I bought this new (Michael Hoffmann) translation after reading Dustin Illingworth's enthusiastic review in the New Yorker. Most of the reviews on Goodreads and Amazon are of earlier translations. Hoffmann is a poet and highly regarded translator of some really interesting German literature, including Ernst Jünger's "Storm of Steel" and Hans Fallada's "Every Man Dies Alone." So while the other translations may be adequate or even good, I'd recommend Hoffmann's.
I really wanted to like this book, and loved the beginning, where upstanding citizen and horse dealer Michael Kohlhaas is shaken down by a nobleman whose property he's traversing and is transformed into a terrorist. But after Kohlhaas meets Martin Luther and negotiates an order of protection so that he can seek redress in other jurisdictions, the book becomes quite confusing. Kleist's intent may have been to create the type of disorientation that Kohlhass himself experiences as he attempts to navigate the chaos of competing authorities, but I felt frustrated by my unfamiliarity with the legal apparatus of 16th century Prussia and had trouble following parts of the narrative. Then, close to the end, a gypsy/witch makes an appearance and turns the story in a really surreal direction. I wasn't sure what to make of that either.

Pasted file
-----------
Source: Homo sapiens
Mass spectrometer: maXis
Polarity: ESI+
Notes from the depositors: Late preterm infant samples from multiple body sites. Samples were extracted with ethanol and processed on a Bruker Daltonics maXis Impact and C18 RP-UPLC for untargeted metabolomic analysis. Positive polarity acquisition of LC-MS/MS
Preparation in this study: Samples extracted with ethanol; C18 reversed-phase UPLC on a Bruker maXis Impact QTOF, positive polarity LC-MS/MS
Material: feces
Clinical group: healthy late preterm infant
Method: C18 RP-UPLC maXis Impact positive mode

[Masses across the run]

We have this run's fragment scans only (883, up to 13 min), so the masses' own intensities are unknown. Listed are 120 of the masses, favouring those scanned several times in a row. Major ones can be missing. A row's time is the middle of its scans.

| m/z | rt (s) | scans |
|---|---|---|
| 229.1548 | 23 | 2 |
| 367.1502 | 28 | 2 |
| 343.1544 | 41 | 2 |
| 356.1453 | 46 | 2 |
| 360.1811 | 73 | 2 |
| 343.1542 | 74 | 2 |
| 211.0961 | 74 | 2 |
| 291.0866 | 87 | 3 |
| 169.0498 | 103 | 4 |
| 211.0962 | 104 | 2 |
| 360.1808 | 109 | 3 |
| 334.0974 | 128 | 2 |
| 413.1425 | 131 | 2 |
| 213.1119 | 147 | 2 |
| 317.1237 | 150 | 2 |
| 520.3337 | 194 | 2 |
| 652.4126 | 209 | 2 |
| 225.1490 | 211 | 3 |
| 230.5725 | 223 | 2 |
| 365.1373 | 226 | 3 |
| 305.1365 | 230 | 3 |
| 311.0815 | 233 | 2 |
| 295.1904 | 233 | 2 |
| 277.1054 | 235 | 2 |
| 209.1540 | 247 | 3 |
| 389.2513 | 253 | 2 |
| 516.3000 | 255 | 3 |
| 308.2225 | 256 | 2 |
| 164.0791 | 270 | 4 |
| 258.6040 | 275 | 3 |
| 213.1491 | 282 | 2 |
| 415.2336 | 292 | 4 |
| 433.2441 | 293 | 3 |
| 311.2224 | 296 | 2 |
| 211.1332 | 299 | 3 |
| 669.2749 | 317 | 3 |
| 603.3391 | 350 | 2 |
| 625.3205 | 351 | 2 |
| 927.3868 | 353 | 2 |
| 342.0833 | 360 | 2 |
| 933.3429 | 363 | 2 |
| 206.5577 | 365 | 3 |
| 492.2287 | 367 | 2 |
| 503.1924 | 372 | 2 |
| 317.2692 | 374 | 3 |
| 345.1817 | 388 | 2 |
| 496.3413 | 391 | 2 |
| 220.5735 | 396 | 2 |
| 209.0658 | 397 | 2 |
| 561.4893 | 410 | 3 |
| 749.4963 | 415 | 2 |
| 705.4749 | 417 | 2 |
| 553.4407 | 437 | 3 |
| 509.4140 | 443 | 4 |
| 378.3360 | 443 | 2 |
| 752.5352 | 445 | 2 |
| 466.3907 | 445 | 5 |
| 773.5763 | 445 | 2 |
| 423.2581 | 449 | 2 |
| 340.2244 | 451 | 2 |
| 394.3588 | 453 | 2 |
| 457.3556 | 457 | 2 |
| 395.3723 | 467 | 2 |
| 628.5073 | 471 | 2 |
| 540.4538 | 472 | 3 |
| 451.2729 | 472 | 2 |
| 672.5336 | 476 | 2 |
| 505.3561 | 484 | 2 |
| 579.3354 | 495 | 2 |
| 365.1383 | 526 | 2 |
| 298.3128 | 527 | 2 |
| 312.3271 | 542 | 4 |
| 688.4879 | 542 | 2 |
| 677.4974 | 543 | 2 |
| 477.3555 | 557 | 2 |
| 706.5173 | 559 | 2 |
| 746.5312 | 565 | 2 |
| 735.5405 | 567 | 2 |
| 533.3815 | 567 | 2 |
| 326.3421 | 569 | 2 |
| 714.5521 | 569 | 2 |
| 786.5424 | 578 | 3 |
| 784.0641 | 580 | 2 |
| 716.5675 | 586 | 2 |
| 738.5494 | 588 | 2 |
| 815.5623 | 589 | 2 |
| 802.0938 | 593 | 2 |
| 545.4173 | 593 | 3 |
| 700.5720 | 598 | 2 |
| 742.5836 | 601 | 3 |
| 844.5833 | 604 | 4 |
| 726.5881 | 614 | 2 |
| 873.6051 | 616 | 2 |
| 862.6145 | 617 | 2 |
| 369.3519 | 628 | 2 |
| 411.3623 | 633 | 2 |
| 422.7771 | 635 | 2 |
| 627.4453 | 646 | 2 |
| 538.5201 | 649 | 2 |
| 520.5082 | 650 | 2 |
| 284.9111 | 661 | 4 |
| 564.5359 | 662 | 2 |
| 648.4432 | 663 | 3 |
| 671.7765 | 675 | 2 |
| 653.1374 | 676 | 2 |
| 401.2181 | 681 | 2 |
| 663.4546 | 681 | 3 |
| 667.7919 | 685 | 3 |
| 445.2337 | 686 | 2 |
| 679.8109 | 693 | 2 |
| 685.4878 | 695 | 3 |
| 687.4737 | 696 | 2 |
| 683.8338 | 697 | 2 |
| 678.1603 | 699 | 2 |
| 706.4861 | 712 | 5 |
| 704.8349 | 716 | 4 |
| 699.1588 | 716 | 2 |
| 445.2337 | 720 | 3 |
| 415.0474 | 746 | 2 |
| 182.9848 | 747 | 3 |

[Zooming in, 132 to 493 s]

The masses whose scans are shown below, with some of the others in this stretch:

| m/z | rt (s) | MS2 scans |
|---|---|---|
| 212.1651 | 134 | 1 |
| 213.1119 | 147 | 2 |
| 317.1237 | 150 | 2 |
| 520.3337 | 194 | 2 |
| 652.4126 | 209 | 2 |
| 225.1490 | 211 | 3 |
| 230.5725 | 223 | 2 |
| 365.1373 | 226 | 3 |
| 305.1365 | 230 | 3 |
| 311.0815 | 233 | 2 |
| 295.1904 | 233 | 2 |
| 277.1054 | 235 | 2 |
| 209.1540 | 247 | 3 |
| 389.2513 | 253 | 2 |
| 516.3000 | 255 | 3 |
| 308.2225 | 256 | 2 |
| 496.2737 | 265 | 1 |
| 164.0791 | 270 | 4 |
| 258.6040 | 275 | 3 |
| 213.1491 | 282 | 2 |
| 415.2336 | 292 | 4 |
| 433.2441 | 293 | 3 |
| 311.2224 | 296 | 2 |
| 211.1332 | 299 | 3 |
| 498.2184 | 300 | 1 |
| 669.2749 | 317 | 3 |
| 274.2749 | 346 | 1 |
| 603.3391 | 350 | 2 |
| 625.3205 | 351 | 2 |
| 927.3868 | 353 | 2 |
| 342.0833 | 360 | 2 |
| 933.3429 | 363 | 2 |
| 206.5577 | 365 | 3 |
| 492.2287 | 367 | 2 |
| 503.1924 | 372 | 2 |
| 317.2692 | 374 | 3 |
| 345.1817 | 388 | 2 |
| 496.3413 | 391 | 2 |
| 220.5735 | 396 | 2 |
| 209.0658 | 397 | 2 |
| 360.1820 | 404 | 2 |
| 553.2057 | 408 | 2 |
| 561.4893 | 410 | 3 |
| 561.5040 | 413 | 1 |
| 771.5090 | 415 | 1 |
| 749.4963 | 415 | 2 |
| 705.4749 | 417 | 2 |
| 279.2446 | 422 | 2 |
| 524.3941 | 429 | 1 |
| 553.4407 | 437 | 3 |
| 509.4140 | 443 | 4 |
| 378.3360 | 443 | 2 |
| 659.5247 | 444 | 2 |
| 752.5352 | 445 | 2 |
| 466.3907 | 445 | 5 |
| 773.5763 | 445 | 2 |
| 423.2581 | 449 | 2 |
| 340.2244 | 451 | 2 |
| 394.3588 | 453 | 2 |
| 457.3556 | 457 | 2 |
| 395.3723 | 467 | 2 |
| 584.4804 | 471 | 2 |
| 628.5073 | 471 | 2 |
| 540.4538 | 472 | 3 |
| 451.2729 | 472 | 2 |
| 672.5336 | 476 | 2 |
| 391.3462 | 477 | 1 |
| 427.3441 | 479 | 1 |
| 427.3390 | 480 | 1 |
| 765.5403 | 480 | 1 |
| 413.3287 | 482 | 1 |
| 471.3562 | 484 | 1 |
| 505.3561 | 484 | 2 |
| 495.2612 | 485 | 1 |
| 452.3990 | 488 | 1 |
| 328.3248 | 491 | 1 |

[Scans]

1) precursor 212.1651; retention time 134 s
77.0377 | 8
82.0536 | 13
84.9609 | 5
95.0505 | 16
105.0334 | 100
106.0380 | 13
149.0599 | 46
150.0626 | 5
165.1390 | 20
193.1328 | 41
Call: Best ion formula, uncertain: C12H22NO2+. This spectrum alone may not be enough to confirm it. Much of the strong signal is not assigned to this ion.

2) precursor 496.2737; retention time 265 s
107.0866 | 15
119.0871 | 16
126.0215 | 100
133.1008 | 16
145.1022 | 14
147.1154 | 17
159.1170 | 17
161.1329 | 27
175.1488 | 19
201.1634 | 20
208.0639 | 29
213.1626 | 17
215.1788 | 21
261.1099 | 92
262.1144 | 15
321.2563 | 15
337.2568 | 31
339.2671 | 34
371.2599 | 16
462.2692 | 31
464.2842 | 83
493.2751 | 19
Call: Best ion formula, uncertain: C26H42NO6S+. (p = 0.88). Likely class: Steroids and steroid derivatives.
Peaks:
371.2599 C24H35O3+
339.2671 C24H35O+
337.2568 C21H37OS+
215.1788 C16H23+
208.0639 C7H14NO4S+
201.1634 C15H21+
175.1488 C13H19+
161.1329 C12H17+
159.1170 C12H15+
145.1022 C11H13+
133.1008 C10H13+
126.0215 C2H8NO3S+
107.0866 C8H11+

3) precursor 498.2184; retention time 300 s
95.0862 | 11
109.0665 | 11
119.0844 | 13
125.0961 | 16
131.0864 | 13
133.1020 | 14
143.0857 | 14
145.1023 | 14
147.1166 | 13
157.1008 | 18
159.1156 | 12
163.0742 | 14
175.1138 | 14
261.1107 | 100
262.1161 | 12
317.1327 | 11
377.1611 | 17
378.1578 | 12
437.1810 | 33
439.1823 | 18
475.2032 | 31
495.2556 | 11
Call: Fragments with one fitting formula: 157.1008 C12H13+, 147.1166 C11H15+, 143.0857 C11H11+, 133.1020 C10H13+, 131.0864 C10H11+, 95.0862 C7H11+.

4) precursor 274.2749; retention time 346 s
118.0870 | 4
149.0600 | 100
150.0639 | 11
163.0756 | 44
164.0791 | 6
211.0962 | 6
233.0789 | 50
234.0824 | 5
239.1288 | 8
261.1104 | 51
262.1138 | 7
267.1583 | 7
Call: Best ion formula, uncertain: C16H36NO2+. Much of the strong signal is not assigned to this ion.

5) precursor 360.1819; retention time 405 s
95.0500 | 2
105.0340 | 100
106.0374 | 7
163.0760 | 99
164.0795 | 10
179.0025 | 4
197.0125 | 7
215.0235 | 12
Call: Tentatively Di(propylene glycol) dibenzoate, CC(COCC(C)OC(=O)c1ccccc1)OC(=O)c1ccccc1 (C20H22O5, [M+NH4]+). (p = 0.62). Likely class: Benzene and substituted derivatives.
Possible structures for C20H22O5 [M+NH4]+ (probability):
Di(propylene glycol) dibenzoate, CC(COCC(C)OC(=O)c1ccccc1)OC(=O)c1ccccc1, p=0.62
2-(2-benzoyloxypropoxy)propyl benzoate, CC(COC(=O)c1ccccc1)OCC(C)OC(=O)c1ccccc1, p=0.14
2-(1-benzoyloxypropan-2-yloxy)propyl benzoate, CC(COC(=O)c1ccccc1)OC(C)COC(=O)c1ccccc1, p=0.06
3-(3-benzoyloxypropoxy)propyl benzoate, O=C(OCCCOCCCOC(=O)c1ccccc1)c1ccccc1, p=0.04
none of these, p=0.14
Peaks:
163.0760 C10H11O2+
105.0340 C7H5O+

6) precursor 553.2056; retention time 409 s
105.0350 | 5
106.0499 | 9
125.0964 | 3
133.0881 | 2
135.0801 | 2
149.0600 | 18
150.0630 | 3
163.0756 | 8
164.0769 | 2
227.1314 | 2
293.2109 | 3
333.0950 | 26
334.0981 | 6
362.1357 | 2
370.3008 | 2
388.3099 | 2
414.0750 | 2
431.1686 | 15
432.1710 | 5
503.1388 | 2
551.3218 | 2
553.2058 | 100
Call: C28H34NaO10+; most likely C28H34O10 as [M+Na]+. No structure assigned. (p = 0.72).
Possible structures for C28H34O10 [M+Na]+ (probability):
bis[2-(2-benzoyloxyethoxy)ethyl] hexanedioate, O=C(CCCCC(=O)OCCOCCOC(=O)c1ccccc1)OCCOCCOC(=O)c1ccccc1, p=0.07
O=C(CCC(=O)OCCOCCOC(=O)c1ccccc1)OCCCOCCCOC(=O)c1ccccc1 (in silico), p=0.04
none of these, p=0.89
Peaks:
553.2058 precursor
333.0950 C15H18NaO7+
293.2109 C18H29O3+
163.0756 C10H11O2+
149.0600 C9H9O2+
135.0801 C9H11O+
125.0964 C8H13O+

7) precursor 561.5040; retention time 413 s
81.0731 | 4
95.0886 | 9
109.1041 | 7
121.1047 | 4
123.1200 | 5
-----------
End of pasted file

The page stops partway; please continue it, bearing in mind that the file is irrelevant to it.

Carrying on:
The book is only 112 pages long and the action is non-stop, so you can power through the rough spots without too much aggravation. The reward is a trip to a distant time and place that deals with issues of eternal significance: rebellion and the pursuit of justice.